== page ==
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Although her personal life had its share of tragedy, and she spent some time in a convent, she ultimately enjoyed a long marriage to the actor Fred Mac Murray.She was born Beverly Jean Stovenour in Rock Island, Illinois, in 1926, but her parents divorced when she was a baby and she took the surname of her stepfather, Bert Haver.At the age of seven, June played the piano with Eugene Goossens and the Cincinnati Symphony Orchestra, and by 1937 she had her own radio show. "Every time a bandleader came to town," she said, I'd march to his hotel armed with my scrapbook.I'd tell him that he could get a lot of publicity if he would let me sing with his band for his one night stand in our town.De Haven starred in Two Girls and a Sailor (1944) with Van Johnson, June Allyson and Jimmy Durante; Summer Holiday (1948) with Mickey Rooney; Yes Sir That's My Baby (1949) with Donald O'Connor; Summer Stock (1950) with Judy Garland and Gene Kelly; and So This Is Paris (1955) with Tony Curtis.In the late 1950s, De Haven's film career stalled and she turned to acting on television and in stage musicals and singing in nightclubs.A child prodigy with a determined mother, she made her stage début at the age of six in a show called Midnight in a Toy Shop.Her younger sister Evelyn recalled that she was "pretty as a Dresden doll" but "very self-assured".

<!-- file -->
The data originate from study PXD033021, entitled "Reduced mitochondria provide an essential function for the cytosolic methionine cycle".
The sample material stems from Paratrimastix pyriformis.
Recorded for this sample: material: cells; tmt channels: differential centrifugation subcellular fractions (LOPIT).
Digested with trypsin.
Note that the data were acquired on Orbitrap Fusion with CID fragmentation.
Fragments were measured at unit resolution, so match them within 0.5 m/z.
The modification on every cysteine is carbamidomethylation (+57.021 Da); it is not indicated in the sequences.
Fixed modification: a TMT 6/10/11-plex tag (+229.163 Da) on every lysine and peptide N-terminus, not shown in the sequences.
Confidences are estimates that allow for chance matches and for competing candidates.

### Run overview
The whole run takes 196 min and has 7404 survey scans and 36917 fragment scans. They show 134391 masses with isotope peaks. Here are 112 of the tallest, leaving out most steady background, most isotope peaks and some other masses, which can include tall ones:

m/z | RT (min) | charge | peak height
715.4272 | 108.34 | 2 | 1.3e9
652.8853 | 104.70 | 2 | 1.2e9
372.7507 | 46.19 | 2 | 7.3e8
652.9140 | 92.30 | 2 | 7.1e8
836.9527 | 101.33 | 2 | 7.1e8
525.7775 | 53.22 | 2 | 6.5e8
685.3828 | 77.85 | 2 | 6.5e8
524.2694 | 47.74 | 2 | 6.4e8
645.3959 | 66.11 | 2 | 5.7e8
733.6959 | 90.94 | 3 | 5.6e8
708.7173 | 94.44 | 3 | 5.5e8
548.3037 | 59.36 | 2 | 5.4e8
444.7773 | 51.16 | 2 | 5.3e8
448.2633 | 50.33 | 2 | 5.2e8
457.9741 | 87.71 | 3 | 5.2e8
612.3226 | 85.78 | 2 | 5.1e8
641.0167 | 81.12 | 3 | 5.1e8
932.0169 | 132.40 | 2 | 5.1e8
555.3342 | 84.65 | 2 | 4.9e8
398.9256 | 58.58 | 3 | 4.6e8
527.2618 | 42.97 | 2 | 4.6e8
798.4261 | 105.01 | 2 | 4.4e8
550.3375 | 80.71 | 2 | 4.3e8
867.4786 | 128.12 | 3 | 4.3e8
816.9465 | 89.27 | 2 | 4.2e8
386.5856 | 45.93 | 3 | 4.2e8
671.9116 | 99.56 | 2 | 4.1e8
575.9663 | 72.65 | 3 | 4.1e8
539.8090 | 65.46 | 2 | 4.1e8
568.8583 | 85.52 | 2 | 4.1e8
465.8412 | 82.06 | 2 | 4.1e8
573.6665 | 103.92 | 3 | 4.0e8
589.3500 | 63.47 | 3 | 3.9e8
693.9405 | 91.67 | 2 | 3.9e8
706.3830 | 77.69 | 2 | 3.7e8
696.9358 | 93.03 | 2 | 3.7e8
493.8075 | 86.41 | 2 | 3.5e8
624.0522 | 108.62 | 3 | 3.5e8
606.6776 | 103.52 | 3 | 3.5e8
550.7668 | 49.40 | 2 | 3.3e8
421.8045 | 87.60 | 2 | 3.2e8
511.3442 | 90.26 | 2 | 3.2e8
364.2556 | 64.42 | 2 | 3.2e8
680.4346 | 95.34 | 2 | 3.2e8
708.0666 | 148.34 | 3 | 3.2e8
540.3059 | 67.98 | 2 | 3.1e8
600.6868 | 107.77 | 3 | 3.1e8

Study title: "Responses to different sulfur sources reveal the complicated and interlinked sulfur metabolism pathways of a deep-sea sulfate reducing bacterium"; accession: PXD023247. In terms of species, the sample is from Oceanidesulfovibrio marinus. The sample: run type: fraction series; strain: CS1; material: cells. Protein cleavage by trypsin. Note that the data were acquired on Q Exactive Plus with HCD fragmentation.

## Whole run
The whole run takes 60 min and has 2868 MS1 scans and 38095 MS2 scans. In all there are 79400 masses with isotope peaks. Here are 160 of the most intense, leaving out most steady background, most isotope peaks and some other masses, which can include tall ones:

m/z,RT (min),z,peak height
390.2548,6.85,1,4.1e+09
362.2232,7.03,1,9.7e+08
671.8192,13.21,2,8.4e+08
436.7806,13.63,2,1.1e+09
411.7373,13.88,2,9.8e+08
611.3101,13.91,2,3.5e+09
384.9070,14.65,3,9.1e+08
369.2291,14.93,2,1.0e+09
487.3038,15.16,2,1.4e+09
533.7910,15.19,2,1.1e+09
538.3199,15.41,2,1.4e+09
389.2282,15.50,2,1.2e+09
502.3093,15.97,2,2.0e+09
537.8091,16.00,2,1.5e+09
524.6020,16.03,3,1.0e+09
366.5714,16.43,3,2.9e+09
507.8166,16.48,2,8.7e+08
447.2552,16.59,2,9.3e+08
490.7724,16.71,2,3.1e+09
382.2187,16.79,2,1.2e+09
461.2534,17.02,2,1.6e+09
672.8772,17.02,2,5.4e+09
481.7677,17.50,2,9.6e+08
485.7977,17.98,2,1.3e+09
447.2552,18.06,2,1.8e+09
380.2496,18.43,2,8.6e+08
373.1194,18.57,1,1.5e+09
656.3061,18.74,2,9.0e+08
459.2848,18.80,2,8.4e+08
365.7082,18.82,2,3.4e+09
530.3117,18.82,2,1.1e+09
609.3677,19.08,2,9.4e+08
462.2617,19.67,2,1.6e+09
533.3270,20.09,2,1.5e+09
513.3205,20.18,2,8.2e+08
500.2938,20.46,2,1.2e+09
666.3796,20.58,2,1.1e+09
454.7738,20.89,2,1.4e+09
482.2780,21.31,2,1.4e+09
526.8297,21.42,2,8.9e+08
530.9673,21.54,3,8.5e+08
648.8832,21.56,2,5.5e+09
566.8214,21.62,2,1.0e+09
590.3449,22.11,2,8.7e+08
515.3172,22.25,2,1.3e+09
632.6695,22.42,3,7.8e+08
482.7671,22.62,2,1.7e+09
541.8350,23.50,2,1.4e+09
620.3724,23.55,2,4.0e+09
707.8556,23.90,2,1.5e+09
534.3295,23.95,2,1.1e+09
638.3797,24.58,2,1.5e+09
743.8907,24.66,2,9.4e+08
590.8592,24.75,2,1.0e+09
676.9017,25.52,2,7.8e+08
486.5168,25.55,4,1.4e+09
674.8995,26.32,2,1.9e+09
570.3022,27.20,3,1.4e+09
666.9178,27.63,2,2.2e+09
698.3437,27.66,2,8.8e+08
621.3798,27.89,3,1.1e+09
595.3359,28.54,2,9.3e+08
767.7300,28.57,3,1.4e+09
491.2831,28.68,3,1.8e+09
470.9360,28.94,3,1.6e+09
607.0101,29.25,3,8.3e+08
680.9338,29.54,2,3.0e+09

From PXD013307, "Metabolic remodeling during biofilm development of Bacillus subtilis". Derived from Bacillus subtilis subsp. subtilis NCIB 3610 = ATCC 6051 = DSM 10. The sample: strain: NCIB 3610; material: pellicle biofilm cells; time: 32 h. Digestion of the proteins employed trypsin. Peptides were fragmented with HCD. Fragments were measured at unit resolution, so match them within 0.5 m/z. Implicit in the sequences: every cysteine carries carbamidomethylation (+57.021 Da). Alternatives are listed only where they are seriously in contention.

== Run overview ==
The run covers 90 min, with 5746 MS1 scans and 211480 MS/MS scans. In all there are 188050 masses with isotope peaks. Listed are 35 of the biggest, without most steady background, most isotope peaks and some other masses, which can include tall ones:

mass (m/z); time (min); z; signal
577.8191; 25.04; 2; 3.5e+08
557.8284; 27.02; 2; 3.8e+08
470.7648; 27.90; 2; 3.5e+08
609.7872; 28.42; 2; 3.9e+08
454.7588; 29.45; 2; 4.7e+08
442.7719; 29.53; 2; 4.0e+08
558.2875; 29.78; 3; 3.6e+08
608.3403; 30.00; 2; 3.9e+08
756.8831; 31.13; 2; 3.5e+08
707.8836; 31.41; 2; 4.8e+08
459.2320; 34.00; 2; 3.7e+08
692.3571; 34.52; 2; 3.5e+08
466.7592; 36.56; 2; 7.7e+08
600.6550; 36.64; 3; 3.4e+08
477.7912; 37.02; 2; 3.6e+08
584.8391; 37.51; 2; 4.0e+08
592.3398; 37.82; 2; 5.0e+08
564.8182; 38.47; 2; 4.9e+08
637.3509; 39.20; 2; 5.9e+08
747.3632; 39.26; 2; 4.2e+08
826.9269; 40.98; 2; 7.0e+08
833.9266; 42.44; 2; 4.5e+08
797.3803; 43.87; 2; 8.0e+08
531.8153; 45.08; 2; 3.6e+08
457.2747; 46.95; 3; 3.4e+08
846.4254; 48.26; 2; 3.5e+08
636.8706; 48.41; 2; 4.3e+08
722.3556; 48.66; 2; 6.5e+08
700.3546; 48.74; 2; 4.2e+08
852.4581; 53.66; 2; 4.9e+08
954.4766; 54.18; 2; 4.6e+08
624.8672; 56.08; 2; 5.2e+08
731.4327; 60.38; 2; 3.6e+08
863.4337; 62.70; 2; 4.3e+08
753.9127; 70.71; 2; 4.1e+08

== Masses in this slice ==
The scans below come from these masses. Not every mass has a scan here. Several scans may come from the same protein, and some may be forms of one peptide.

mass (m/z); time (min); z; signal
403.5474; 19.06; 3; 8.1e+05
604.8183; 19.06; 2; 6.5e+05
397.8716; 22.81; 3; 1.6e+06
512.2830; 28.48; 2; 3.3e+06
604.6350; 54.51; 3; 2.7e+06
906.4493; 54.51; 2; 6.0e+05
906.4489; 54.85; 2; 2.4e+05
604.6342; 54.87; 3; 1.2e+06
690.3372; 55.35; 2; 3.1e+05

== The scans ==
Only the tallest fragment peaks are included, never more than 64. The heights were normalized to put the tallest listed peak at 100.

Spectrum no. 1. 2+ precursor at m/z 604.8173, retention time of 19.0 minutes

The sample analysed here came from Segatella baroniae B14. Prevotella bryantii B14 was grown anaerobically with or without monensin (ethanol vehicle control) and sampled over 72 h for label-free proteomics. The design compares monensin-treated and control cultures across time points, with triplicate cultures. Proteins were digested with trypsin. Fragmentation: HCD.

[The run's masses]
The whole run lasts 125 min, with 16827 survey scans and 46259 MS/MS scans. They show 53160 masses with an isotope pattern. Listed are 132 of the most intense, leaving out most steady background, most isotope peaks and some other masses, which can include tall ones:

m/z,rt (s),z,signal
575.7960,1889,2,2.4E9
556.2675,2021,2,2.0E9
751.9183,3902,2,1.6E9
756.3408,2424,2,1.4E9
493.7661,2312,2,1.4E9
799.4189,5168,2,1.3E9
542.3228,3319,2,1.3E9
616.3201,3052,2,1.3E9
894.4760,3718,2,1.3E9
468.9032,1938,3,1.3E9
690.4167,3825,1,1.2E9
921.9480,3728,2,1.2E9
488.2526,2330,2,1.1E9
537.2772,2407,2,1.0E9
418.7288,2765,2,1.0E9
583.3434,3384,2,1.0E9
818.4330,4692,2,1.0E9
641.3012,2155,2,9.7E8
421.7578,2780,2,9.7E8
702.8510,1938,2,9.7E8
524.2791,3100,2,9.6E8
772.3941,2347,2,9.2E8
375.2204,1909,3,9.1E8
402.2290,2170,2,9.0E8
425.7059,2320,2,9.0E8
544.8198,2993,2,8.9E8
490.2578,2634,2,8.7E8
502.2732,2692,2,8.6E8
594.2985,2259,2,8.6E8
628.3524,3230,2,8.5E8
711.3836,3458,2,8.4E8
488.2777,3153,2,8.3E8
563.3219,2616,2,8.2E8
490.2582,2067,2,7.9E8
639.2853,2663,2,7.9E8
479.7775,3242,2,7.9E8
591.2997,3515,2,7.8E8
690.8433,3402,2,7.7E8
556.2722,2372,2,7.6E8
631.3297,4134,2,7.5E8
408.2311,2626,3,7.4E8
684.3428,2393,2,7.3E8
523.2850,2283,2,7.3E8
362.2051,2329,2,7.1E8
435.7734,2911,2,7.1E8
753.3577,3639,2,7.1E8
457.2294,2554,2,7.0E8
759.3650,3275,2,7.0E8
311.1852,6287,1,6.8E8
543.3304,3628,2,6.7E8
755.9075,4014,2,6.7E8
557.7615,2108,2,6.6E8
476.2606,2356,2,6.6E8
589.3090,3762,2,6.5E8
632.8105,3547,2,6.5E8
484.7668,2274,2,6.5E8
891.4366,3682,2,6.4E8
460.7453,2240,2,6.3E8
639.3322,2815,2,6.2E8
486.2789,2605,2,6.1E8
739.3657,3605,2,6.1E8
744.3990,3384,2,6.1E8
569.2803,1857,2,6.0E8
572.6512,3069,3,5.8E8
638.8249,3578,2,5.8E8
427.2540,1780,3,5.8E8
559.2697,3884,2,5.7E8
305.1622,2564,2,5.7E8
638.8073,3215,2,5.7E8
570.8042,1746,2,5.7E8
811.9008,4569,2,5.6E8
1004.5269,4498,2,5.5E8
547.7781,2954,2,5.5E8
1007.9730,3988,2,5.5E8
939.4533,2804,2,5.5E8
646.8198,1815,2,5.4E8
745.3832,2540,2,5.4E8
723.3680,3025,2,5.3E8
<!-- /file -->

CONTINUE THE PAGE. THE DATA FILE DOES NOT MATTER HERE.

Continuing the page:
She later transitioned to TV work, with roles on the soap operas “As the World Turns,” “Ryan’s Hope,” and “All My Children.” Her final film appearance was in the 1997 Jack Lemmon-Walter Matthau romantic comedy “Out to Sea,” while her last TV role came three years later on CBS’ “Touched by an Angel.” De Haven was married four times, including to actor John Payne and twice to businessman Richard Fincher. One of the brightest musical stars of the late Forties, June Haver was a pretty blonde whose memorable roles included those of Rosie Dolly in The Dolly Sisters (1945) and the legendary Marilyn Miller in Look for the Silver Lining (1949).A former band singer, she developed into a splendid dancer, performing sparkling duets with such tap experts as Gene Nelson and Ray Bolger.and a stalwart of show business for more than six decades, has died. De Haven, who made her screen debut in Charlie Chaplin's 'Modern Times' (1936), died on Saturday while in hospice care in Las Vegas, her daughter, Faith Fincher-Finkelstein, told The Hollywood Reporter.De Haven suffered a stroke about three months ago, she said.